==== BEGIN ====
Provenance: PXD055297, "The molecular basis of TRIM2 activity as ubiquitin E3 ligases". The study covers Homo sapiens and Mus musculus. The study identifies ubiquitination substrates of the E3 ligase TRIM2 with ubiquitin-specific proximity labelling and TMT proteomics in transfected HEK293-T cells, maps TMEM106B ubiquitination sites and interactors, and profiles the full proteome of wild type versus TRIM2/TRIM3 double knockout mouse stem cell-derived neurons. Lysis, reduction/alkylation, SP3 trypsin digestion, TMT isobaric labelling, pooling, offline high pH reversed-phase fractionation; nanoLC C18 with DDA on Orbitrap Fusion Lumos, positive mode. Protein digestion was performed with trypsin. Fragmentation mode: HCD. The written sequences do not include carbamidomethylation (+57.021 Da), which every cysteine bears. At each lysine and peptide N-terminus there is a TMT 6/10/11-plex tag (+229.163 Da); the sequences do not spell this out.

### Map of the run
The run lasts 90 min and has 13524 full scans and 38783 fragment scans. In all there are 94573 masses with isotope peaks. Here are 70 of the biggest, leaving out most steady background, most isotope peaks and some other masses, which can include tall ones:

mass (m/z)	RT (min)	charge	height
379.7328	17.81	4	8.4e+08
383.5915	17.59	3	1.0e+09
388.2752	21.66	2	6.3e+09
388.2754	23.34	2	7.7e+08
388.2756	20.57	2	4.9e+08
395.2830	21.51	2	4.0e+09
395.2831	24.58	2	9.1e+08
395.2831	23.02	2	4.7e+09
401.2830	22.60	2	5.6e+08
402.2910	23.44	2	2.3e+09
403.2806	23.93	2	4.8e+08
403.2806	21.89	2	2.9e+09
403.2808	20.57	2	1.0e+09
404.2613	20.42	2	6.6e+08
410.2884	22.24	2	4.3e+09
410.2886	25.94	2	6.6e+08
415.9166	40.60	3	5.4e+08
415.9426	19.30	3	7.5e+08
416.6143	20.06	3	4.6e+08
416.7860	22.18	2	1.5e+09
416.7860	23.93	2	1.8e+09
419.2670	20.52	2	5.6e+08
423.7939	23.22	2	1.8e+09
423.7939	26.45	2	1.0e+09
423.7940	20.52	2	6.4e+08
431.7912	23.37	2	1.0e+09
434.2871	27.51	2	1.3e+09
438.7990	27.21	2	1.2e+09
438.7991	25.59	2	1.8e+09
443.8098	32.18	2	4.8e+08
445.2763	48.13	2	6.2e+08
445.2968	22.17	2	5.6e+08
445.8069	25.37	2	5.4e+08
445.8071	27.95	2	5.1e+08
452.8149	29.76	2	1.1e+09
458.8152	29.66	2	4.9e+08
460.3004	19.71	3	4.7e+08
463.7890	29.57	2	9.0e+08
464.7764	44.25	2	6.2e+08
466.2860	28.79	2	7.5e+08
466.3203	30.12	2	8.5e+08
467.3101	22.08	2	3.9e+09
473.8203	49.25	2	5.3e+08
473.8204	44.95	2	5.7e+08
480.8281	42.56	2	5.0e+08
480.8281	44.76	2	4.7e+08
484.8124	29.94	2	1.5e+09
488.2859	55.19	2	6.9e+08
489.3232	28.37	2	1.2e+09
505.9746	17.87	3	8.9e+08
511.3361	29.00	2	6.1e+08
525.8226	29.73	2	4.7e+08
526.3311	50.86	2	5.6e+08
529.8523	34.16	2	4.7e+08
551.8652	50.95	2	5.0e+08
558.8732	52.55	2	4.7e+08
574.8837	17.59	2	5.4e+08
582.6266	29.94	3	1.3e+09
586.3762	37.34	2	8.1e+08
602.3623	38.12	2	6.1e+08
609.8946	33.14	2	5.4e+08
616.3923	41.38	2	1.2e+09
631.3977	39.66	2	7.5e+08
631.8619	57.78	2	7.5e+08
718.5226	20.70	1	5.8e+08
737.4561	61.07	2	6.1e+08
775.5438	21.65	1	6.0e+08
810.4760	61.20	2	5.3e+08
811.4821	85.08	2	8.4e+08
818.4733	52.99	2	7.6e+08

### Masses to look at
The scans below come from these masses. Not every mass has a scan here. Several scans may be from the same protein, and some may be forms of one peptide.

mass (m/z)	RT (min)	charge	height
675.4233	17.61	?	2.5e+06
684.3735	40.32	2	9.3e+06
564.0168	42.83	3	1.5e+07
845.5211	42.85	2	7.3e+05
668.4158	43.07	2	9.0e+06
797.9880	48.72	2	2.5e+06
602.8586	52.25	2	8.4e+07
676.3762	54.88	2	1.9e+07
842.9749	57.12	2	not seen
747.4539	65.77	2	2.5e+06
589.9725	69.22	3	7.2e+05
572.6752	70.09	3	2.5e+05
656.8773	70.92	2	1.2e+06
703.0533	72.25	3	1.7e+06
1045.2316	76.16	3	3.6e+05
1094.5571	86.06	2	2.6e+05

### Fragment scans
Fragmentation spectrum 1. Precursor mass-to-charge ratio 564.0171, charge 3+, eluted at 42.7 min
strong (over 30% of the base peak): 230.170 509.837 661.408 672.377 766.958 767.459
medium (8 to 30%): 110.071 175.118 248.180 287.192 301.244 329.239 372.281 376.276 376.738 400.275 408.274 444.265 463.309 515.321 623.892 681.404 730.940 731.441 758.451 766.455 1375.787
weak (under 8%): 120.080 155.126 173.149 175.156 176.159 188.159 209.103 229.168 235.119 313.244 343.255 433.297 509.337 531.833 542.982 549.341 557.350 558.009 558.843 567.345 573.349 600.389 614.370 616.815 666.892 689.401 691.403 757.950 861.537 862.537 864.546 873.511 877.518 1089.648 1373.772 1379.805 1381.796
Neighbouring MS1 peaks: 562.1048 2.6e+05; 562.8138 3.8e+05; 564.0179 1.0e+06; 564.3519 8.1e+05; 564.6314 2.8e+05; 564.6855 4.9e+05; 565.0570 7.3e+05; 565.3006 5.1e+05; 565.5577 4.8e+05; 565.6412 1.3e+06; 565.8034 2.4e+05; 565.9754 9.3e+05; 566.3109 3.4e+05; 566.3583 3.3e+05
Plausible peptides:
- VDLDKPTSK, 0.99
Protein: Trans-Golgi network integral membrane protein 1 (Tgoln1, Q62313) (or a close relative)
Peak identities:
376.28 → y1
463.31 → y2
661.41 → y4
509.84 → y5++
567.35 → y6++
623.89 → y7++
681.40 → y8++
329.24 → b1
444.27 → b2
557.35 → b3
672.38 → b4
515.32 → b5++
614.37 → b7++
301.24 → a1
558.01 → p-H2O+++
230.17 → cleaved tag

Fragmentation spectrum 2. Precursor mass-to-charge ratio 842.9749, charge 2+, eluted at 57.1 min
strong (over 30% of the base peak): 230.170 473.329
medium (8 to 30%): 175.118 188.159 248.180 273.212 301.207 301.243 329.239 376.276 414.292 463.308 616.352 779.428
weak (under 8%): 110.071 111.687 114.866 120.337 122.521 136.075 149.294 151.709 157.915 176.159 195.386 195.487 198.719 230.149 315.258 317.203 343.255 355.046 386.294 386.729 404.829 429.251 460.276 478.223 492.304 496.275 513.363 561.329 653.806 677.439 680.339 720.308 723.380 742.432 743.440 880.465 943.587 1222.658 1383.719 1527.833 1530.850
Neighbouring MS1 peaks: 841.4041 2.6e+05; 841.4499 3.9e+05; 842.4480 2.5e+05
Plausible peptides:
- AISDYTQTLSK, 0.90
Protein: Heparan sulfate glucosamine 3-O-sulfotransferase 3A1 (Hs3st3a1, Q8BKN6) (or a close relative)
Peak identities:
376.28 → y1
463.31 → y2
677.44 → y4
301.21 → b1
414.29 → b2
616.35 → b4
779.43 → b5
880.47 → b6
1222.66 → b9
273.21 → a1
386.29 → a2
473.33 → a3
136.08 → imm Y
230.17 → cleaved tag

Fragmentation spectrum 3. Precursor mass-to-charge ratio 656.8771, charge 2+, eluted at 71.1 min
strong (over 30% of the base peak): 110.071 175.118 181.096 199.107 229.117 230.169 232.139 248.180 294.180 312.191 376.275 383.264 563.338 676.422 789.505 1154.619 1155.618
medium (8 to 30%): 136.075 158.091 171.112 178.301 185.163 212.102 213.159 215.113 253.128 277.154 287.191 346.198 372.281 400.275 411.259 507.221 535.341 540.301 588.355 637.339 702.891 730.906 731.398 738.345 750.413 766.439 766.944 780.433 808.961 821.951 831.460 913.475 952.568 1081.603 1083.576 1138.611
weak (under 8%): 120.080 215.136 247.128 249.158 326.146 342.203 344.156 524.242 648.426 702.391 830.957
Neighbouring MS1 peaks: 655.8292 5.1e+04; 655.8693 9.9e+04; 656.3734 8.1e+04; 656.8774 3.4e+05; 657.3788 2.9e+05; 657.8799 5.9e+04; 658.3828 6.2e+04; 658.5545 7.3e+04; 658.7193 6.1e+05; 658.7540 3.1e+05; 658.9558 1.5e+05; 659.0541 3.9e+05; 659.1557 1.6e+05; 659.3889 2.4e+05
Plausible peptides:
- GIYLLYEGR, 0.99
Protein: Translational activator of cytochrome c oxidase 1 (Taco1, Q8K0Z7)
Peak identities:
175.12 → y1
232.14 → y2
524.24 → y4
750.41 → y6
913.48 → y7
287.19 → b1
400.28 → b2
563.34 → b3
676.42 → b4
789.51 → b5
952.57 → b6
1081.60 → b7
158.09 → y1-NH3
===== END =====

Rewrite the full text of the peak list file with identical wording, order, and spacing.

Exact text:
Provenance: PXD055297, "The molecular basis of TRIM2 activity as ubiquitin E3 ligases". The study covers Homo sapiens and Mus musculus. The study identifies ubiquitination substrates of the E3 ligase TRIM2 with ubiquitin-specific proximity labelling and TMT proteomics in transfected HEK293-T cells, maps TMEM106B ubiquitination sites and interactors, and profiles the full proteome of wild type versus TRIM2/TRIM3 double knockout mouse stem cell-derived neurons. Lysis, reduction/alkylation, SP3 trypsin digestion, TMT isobaric labelling, pooling, offline high pH reversed-phase fractionation; nanoLC C18 with DDA on Orbitrap Fusion Lumos, positive mode. Protein digestion was performed with trypsin. Fragmentation mode: HCD. The written sequences do not include carbamidomethylation (+57.021 Da), which every cysteine bears. At each lysine and peptide N-terminus there is a TMT 6/10/11-plex tag (+229.163 Da); the sequences do not spell this out.

### Map of the run
The run lasts 90 min and has 13524 full scans and 38783 fragment scans. In all there are 94573 masses with isotope peaks. Here are 70 of the biggest, leaving out most steady background, most isotope peaks and some other masses, which can include tall ones:

mass (m/z)	RT (min)	charge	height
379.7328	17.81	4	8.4e+08
383.5915	17.59	3	1.0e+09
388.2752	21.66	2	6.3e+09
388.2754	23.34	2	7.7e+08
388.2756	20.57	2	4.9e+08
395.2830	21.51	2	4.0e+09
395.2831	24.58	2	9.1e+08
395.2831	23.02	2	4.7e+09
401.2830	22.60	2	5.6e+08
402.2910	23.44	2	2.3e+09
403.2806	23.93	2	4.8e+08
403.2806	21.89	2	2.9e+09
403.2808	20.57	2	1.0e+09
404.2613	20.42	2	6.6e+08
410.2884	22.24	2	4.3e+09
410.2886	25.94	2	6.6e+08
415.9166	40.60	3	5.4e+08
415.9426	19.30	3	7.5e+08
416.6143	20.06	3	4.6e+08
416.7860	22.18	2	1.5e+09
416.7860	23.93	2	1.8e+09
419.2670	20.52	2	5.6e+08
423.7939	23.22	2	1.8e+09
423.7939	26.45	2	1.0e+09
423.7940	20.52	2	6.4e+08
431.7912	23.37	2	1.0e+09
434.2871	27.51	2	1.3e+09
438.7990	27.21	2	1.2e+09
438.7991	25.59	2	1.8e+09
443.8098	32.18	2	4.8e+08
445.2763	48.13	2	6.2e+08
445.2968	22.17	2	5.6e+08
445.8069	25.37	2	5.4e+08
445.8071	27.95	2	5.1e+08
452.8149	29.76	2	1.1e+09
458.8152	29.66	2	4.9e+08
460.3004	19.71	3	4.7e+08
463.7890	29.57	2	9.0e+08
464.7764	44.25	2	6.2e+08
466.2860	28.79	2	7.5e+08
466.3203	30.12	2	8.5e+08
467.3101	22.08	2	3.9e+09
473.8203	49.25	2	5.3e+08
473.8204	44.95	2	5.7e+08
480.8281	42.56	2	5.0e+08
480.8281	44.76	2	4.7e+08
484.8124	29.94	2	1.5e+09
488.2859	55.19	2	6.9e+08
489.3232	28.37	2	1.2e+09
505.9746	17.87	3	8.9e+08
511.3361	29.00	2	6.1e+08
525.8226	29.73	2	4.7e+08
526.3311	50.86	2	5.6e+08
529.8523	34.16	2	4.7e+08
551.8652	50.95	2	5.0e+08
558.8732	52.55	2	4.7e+08
574.8837	17.59	2	5.4e+08
582.6266	29.94	3	1.3e+09
586.3762	37.34	2	8.1e+08
602.3623	38.12	2	6.1e+08
609.8946	33.14	2	5.4e+08
616.3923	41.38	2	1.2e+09
631.3977	39.66	2	7.5e+08
631.8619	57.78	2	7.5e+08
718.5226	20.70	1	5.8e+08
737.4561	61.07	2	6.1e+08
775.5438	21.65	1	6.0e+08
810.4760	61.20	2	5.3e+08
811.4821	85.08	2	8.4e+08
818.4733	52.99	2	7.6e+08

### Masses to look at
The scans below come from these masses. Not every mass has a scan here. Several scans may be from the same protein, and some may be forms of one peptide.

mass (m/z)	RT (min)	charge	height
675.4233	17.61	?	2.5e+06
684.3735	40.32	2	9.3e+06
564.0168	42.83	3	1.5e+07
845.5211	42.85	2	7.3e+05
668.4158	43.07	2	9.0e+06
797.9880	48.72	2	2.5e+06
602.8586	52.25	2	8.4e+07
676.3762	54.88	2	1.9e+07
842.9749	57.12	2	not seen
747.4539	65.77	2	2.5e+06
589.9725	69.22	3	7.2e+05
572.6752	70.09	3	2.5e+05
656.8773	70.92	2	1.2e+06
703.0533	72.25	3	1.7e+06
1045.2316	76.16	3	3.6e+05
1094.5571	86.06	2	2.6e+05

### Fragment scans
Fragmentation spectrum 1. Precursor mass-to-charge ratio 564.0171, charge 3+, eluted at 42.7 min
strong (over 30% of the base peak): 230.170 509.837 661.408 672.377 766.958 767.459
medium (8 to 30%): 110.071 175.118 248.180 287.192 301.244 329.239 372.281 376.276 376.738 400.275 408.274 444.265 463.309 515.321 623.892 681.404 730.940 731.441 758.451 766.455 1375.787
weak (under 8%): 120.080 155.126 173.149 175.156 176.159 188.159 209.103 229.168 235.119 313.244 343.255 433.297 509.337 531.833 542.982 549.341 557.350 558.009 558.843 567.345 573.349 600.389 614.370 616.815 666.892 689.401 691.403 757.950 861.537 862.537 864.546 873.511 877.518 1089.648 1373.772 1379.805 1381.796
Neighbouring MS1 peaks: 562.1048 2.6e+05; 562.8138 3.8e+05; 564.0179 1.0e+06; 564.3519 8.1e+05; 564.6314 2.8e+05; 564.6855 4.9e+05; 565.0570 7.3e+05; 565.3006 5.1e+05; 565.5577 4.8e+05; 565.6412 1.3e+06; 565.8034 2.4e+05; 565.9754 9.3e+05; 566.3109 3.4e+05; 566.3583 3.3e+05
Plausible peptides:
- VDLDKPTSK, 0.99
Protein: Trans-Golgi network integral membrane protein 1 (Tgoln1, Q62313) (or a close relative)
Peak identities:
376.28 → y1
463.31 → y2
661.41 → y4
509.84 → y5++
567.35 → y6++
623.89 → y7++
681.40 → y8++
329.24 → b1
444.27 → b2
557.35 → b3
672.38 → b4
515.32 → b5++
614.37 → b7++
301.24 → a1
558.01 → p-H2O+++
230.17 → cleaved tag

Fragmentation spectrum 2. Precursor mass-to-charge ratio 842.9749, charge 2+, eluted at 57.1 min
strong (over 30% of the base peak): 230.170 473.329
medium (8 to 30%): 175.118 188.159 248.180 273.212 301.207 301.243 329.239 376.276 414.292 463.308 616.352 779.428
weak (under 8%): 110.071 111.687 114.866 120.337 122.521 136.075 149.294 151.709 157.915 176.159 195.386 195.487 198.719 230.149 315.258 317.203 343.255 355.046 386.294 386.729 404.829 429.251 460.276 478.223 492.304 496.275 513.363 561.329 653.806 677.439 680.339 720.308 723.380 742.432 743.440 880.465 943.587 1222.658 1383.719 1527.833 1530.850
Neighbouring MS1 peaks: 841.4041 2.6e+05; 841.4499 3.9e+05; 842.4480 2.5e+05
Plausible peptides:
- AISDYTQTLSK, 0.90
Protein: Heparan sulfate glucosamine 3-O-sulfotransferase 3A1 (Hs3st3a1, Q8BKN6) (or a close relative)
Peak identities:
376.28 → y1
463.31 → y2
677.44 → y4
301.21 → b1
414.29 → b2
616.35 → b4
779.43 → b5
880.47 → b6
1222.66 → b9
273.21 → a1
386.29 → a2
473.33 → a3
136.08 → imm Y
230.17 → cleaved tag

Fragmentation spectrum 3. Precursor mass-to-charge ratio 656.8771, charge 2+, eluted at 71.1 min
strong (over 30% of the base peak): 110.071 175.118 181.096 199.107 229.117 230.169 232.139 248.180 294.180 312.191 376.275 383.264 563.338 676.422 789.505 1154.619 1155.618
medium (8 to 30%): 136.075 158.091 171.112 178.301 185.163 212.102 213.159 215.113 253.128 277.154 287.191 346.198 372.281 400.275 411.259 507.221 535.341 540.301 588.355 637.339 702.891 730.906 731.398 738.345 750.413 766.439 766.944 780.433 808.961 821.951 831.460 913.475 952.568 1081.603 1083.576 1138.611
weak (under 8%): 120.080 215.136 247.128 249.158 326.146 342.203 344.156 524.242 648.426 702.391 830.957
Neighbouring MS1 peaks: 655.8292 5.1e+04; 655.8693 9.9e+04; 656.3734 8.1e+04; 656.8774 3.4e+05; 657.3788 2.9e+05; 657.8799 5.9e+04; 658.3828 6.2e+04; 658.5545 7.3e+04; 658.7193 6.1e+05; 658.7540 3.1e+05; 658.9558 1.5e+05; 659.0541 3.9e+05; 659.1557 1.6e+05; 659.3889 2.4e+05
Plausible peptides:
- GIYLLYEGR, 0.99
Protein: Translational activator of cytochrome c oxidase 1 (Taco1, Q8K0Z7)
Peak identities:
175.12 → y1
232.14 → y2
524.24 → y4
750.41 → y6
913.48 → y7
287.19 → b1
400.28 → b2
563.34 → b3
676.42 → b4
789.51 → b5
952.57 → b6
1081.60 → b7
158.09 → y1-NH3